The Calm Before the Storm

By 5 p.m. Eastern time on Friday, if not sooner, we’ll know where Masahiro Tanaka is going to end up. For fans of the Cubs or Dodgers or Yankees or wherever it is he decides to spend the next five to seven years of his life, the reaction will be elation, wondering just how their shiny new toy will look slotted into their rotation for years to come. They’ll dream of pennants. They’ll marvel at his stat lines. They’ll do their best to ignore the assuredly absurd dollar amount it took to obtain him. (Update: Obviously written before word broke that the Yankees had agreed to terms with him.)

For everyone else, the reaction will simply be: Finally. Let’s get on with things already.

While Clayton Kershaw‘s contract extension was fun, the last month has been a brutal standstill around the game, unless you’ve really enjoyed the annual Hall of Fame mess and the Alex Rodriguez situation. Today is January 22, and we haven’t seen a trade of notable major league players in over a month, dating back to the four minor trades made on December 18 that moved Ryan Doumit and Drew Stubbs, among others. (Fine, Chris McGuiness was dealt for Miles Mikolas after that, but 24 career plate appearances for McGuiness and seven batters faced for Mikolas in 2013 hardly counts as moving everyday names.)

It’s not just trades, either. Since 2013 turned to 2014 three weeks ago, there have been exactly two players signed to a major league deal: John Buck in Seattle and (reportedly, but not yet officially) Tyler Colvin in Baltimore. (I’m ignoring deals that were made public in to in December but not officially announced until January, like the Yankees adding Brian Roberts & Matt Thornton, or the White Sox signing Scott Downs.) It’s been a month now since Shin-Soo Choo signed with the Rangers back on December 21, and the market has essentially been paralyzed ever since, as everyone bides their time with arbitration cases and non-roster invites. Part of that is easily attributed to the typical annual lull around the holidays, of course, but the unique Tanaka situation and the glut of qualifying offer guys makes this really seem like something else, especially since the winter is a bit condensed for some teams.

Think about it: due to the early season opener in Australia, pitchers and catchers report for the Diamondbacks on February 6, which is somehow only two weeks from tomorrow. While the start of camp is hardly a concrete deadline for signings, it does unofficially mark the time of year when it stops being “the offseason” and starts being “you’re missing camp,” and with our depth charts currently showing 21 available players other than Tanaka projected to be worth at least 1 WAR in 2014, think about how much still has to happen before the winter is complete.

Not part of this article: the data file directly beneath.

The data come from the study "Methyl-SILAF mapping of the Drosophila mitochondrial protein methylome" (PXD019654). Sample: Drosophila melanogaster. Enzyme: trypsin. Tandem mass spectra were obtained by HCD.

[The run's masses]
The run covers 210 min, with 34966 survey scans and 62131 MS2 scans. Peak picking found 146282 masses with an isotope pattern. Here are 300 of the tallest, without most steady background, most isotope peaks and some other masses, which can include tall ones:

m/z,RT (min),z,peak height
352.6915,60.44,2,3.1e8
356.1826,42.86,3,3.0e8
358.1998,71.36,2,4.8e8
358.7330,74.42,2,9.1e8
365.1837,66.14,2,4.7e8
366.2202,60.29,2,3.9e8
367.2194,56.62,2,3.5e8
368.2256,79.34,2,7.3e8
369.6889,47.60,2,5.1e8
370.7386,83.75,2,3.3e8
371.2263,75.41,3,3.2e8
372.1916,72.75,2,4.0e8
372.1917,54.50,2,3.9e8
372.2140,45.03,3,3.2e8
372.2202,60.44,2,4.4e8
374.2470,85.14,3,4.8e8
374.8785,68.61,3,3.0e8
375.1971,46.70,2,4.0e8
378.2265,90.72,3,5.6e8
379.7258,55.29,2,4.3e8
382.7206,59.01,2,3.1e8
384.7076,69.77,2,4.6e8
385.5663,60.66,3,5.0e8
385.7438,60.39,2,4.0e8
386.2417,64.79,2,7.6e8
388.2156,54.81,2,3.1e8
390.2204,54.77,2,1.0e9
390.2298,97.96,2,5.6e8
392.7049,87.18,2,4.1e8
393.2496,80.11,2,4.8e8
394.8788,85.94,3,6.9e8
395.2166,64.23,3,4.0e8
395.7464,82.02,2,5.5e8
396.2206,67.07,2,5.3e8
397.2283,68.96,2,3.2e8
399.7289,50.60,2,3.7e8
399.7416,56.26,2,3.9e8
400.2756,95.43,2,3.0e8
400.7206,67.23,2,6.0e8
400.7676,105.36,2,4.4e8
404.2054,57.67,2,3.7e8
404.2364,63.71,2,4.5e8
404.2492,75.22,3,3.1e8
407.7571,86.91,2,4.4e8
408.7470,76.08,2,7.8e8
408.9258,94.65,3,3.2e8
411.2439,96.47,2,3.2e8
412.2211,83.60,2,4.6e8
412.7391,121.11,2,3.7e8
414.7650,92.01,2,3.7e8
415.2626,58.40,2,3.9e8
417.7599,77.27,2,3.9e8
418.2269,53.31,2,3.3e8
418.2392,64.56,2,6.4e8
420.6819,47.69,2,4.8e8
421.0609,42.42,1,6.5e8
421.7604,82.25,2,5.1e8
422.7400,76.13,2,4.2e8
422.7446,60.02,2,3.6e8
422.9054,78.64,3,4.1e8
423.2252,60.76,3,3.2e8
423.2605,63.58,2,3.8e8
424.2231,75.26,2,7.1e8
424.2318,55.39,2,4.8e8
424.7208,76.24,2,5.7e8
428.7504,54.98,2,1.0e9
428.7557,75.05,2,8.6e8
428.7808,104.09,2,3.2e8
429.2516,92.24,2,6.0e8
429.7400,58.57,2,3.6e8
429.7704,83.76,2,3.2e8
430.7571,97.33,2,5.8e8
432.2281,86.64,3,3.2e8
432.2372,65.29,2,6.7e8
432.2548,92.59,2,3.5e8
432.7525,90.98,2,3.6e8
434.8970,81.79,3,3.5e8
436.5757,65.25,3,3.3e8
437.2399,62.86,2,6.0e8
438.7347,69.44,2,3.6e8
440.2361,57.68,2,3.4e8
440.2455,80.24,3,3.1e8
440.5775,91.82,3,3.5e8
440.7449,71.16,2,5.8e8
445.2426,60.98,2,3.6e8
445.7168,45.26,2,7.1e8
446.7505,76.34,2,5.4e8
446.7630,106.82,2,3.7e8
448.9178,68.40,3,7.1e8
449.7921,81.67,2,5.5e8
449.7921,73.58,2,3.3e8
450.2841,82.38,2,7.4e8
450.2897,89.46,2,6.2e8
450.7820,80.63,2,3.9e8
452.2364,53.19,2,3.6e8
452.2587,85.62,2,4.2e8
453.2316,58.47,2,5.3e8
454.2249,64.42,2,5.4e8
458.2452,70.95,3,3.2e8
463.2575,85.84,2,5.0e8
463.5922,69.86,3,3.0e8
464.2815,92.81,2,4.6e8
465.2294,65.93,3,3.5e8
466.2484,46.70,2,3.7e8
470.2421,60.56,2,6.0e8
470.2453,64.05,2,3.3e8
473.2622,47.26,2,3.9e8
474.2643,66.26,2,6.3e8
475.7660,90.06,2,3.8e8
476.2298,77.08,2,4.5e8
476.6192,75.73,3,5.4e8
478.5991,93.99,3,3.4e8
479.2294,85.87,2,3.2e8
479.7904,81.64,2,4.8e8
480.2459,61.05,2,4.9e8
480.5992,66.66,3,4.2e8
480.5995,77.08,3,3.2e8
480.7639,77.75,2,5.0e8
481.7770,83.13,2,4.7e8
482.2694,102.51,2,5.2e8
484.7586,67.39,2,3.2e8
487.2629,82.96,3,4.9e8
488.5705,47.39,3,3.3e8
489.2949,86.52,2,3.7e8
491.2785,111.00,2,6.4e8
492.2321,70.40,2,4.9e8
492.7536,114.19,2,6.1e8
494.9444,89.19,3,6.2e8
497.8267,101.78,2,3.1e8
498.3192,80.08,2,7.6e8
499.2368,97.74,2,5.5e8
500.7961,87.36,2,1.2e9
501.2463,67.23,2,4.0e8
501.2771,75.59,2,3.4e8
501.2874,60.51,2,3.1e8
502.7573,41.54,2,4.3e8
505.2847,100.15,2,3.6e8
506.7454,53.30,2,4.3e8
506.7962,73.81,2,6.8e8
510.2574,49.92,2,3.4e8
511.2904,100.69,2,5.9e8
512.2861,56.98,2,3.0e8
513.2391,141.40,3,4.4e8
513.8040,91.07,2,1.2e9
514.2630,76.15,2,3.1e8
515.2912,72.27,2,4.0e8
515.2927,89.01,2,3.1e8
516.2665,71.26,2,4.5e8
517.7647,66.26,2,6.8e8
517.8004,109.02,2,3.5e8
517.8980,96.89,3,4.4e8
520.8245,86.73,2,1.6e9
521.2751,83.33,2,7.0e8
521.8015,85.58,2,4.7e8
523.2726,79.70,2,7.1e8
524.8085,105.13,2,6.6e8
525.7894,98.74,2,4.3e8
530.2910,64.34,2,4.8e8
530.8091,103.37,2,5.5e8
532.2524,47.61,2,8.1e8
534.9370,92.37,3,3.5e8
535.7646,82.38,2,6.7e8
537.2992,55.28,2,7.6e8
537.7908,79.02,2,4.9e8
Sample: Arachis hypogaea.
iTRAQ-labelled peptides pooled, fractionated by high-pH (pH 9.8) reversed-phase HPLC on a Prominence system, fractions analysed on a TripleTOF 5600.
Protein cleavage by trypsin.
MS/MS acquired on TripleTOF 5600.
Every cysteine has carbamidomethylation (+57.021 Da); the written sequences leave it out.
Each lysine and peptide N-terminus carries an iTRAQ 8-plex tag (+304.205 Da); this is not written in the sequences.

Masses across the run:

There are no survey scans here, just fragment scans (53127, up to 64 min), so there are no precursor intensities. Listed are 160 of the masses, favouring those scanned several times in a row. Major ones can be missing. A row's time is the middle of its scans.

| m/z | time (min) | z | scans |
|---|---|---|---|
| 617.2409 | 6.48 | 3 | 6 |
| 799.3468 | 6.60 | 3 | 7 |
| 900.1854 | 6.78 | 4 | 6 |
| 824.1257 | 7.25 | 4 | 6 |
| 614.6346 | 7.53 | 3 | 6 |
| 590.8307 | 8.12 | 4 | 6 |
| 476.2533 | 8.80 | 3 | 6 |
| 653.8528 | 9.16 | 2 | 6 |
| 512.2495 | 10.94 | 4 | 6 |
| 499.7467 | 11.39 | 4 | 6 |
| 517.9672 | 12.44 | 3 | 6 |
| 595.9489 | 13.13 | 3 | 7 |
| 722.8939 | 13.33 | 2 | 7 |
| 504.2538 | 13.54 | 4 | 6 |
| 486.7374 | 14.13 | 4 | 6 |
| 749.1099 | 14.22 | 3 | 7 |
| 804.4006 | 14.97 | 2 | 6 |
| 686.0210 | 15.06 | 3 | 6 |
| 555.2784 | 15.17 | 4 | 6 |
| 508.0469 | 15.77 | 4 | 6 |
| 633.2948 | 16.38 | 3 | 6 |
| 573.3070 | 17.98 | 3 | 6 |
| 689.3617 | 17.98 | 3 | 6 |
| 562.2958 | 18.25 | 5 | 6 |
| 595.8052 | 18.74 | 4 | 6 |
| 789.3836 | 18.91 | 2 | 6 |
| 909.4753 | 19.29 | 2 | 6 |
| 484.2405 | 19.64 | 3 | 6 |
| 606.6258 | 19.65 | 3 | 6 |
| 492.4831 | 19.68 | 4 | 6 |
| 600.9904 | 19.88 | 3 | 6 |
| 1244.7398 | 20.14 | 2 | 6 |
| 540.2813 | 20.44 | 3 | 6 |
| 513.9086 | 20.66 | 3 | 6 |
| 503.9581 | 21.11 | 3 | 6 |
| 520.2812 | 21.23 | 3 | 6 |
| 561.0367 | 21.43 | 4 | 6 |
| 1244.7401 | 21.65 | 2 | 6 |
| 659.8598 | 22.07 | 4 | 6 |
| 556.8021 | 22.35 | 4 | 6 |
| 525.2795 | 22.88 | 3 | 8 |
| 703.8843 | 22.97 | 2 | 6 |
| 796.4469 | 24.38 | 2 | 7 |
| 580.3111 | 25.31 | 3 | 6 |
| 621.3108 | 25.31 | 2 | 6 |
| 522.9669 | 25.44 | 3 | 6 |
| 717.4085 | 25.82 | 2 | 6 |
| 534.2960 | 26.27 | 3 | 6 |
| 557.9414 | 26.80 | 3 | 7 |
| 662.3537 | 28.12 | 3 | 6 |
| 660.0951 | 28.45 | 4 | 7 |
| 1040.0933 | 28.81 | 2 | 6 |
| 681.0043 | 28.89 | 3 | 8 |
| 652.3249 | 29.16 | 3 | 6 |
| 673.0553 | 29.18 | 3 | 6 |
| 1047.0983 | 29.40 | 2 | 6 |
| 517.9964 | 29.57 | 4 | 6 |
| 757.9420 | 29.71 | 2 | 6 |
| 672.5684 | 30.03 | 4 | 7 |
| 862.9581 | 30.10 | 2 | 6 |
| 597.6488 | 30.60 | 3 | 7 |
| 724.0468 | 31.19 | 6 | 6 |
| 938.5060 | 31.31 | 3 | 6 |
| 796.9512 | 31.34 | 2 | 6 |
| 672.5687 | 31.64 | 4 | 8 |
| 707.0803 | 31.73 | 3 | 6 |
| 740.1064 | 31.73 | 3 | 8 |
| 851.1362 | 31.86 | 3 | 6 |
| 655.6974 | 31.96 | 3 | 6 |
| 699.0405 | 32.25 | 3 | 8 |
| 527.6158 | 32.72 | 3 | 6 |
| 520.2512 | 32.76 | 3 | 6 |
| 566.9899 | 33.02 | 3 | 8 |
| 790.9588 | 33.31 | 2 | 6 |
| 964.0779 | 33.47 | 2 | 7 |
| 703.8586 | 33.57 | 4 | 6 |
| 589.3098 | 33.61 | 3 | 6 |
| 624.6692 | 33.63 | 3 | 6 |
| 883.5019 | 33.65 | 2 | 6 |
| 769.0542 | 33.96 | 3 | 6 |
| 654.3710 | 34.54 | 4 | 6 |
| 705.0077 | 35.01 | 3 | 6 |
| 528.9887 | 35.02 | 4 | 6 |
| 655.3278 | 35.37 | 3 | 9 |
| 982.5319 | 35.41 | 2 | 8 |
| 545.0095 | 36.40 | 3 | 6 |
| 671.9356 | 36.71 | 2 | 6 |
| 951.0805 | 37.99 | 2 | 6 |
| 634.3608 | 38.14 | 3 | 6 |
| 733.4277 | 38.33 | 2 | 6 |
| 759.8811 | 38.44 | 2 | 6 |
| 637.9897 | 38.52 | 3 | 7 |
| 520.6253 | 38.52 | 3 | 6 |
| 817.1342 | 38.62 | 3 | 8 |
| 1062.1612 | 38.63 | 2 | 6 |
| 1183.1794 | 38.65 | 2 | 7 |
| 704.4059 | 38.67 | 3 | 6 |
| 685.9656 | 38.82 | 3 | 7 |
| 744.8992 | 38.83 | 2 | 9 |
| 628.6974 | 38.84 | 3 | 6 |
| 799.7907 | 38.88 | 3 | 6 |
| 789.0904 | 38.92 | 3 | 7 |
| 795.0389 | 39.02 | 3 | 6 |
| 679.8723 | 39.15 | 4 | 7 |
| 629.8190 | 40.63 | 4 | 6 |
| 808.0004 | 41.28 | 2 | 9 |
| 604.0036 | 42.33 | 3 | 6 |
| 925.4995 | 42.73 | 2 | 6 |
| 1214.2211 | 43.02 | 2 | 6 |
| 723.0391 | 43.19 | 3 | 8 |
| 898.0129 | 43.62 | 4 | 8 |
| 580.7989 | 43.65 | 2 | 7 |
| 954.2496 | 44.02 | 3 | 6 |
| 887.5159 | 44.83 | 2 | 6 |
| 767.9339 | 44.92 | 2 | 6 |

Over the next 48 or so hours, we’re going to know where Tanaka lands. Over the next few weeks, we’re almost certainly going to see the trio of second-level starting pitchers Matt Garza, Ervin Santana, and Ubaldo Jimenez follow him.  Then depth guys like Bronson Arroyo, Paul Maholm, Chris Capuano, Jerome Williams, Joe Saunders, Jason Hammel, Scott Baker, Bruce Chen, and Aaron Harang, who all have some argument for being able to help a team. In the bullpen, Grant Balfour is still out there, and so are Fernando Rodney, Oliver Perez, Francisco Rodriguez, Andrew Bailey, Carlos Marmol, Kevin Gregg, and Joel Hanrahan. Those aren’t all guys you want, but they are guys who are going to find homes.

By this time next month, we should know where Stephen Drew ends up, and with the Red Sox and Mets both acting like they aren’t interested, this is a situation ripe for a “mystery team” to come swooping in if we’ve ever heard one. Someone’s going to choke up a draft pick for Nelson Cruz, and someone else for Kendrys Morales, though perhaps that takes until well into March for either or both.

And then someone’s going to panic, because they always do. Someone is going to realize they just spent a quarter-billion dollars on Robinson Cano but failed to upgrade anywhere else and decide to press the big red button on a Matt Kemp or a David Price. Someone is going to suffer an injury and convince themselves that hey, maybe taking on all of that Brandon Phillips contract really isn’t such a bad idea.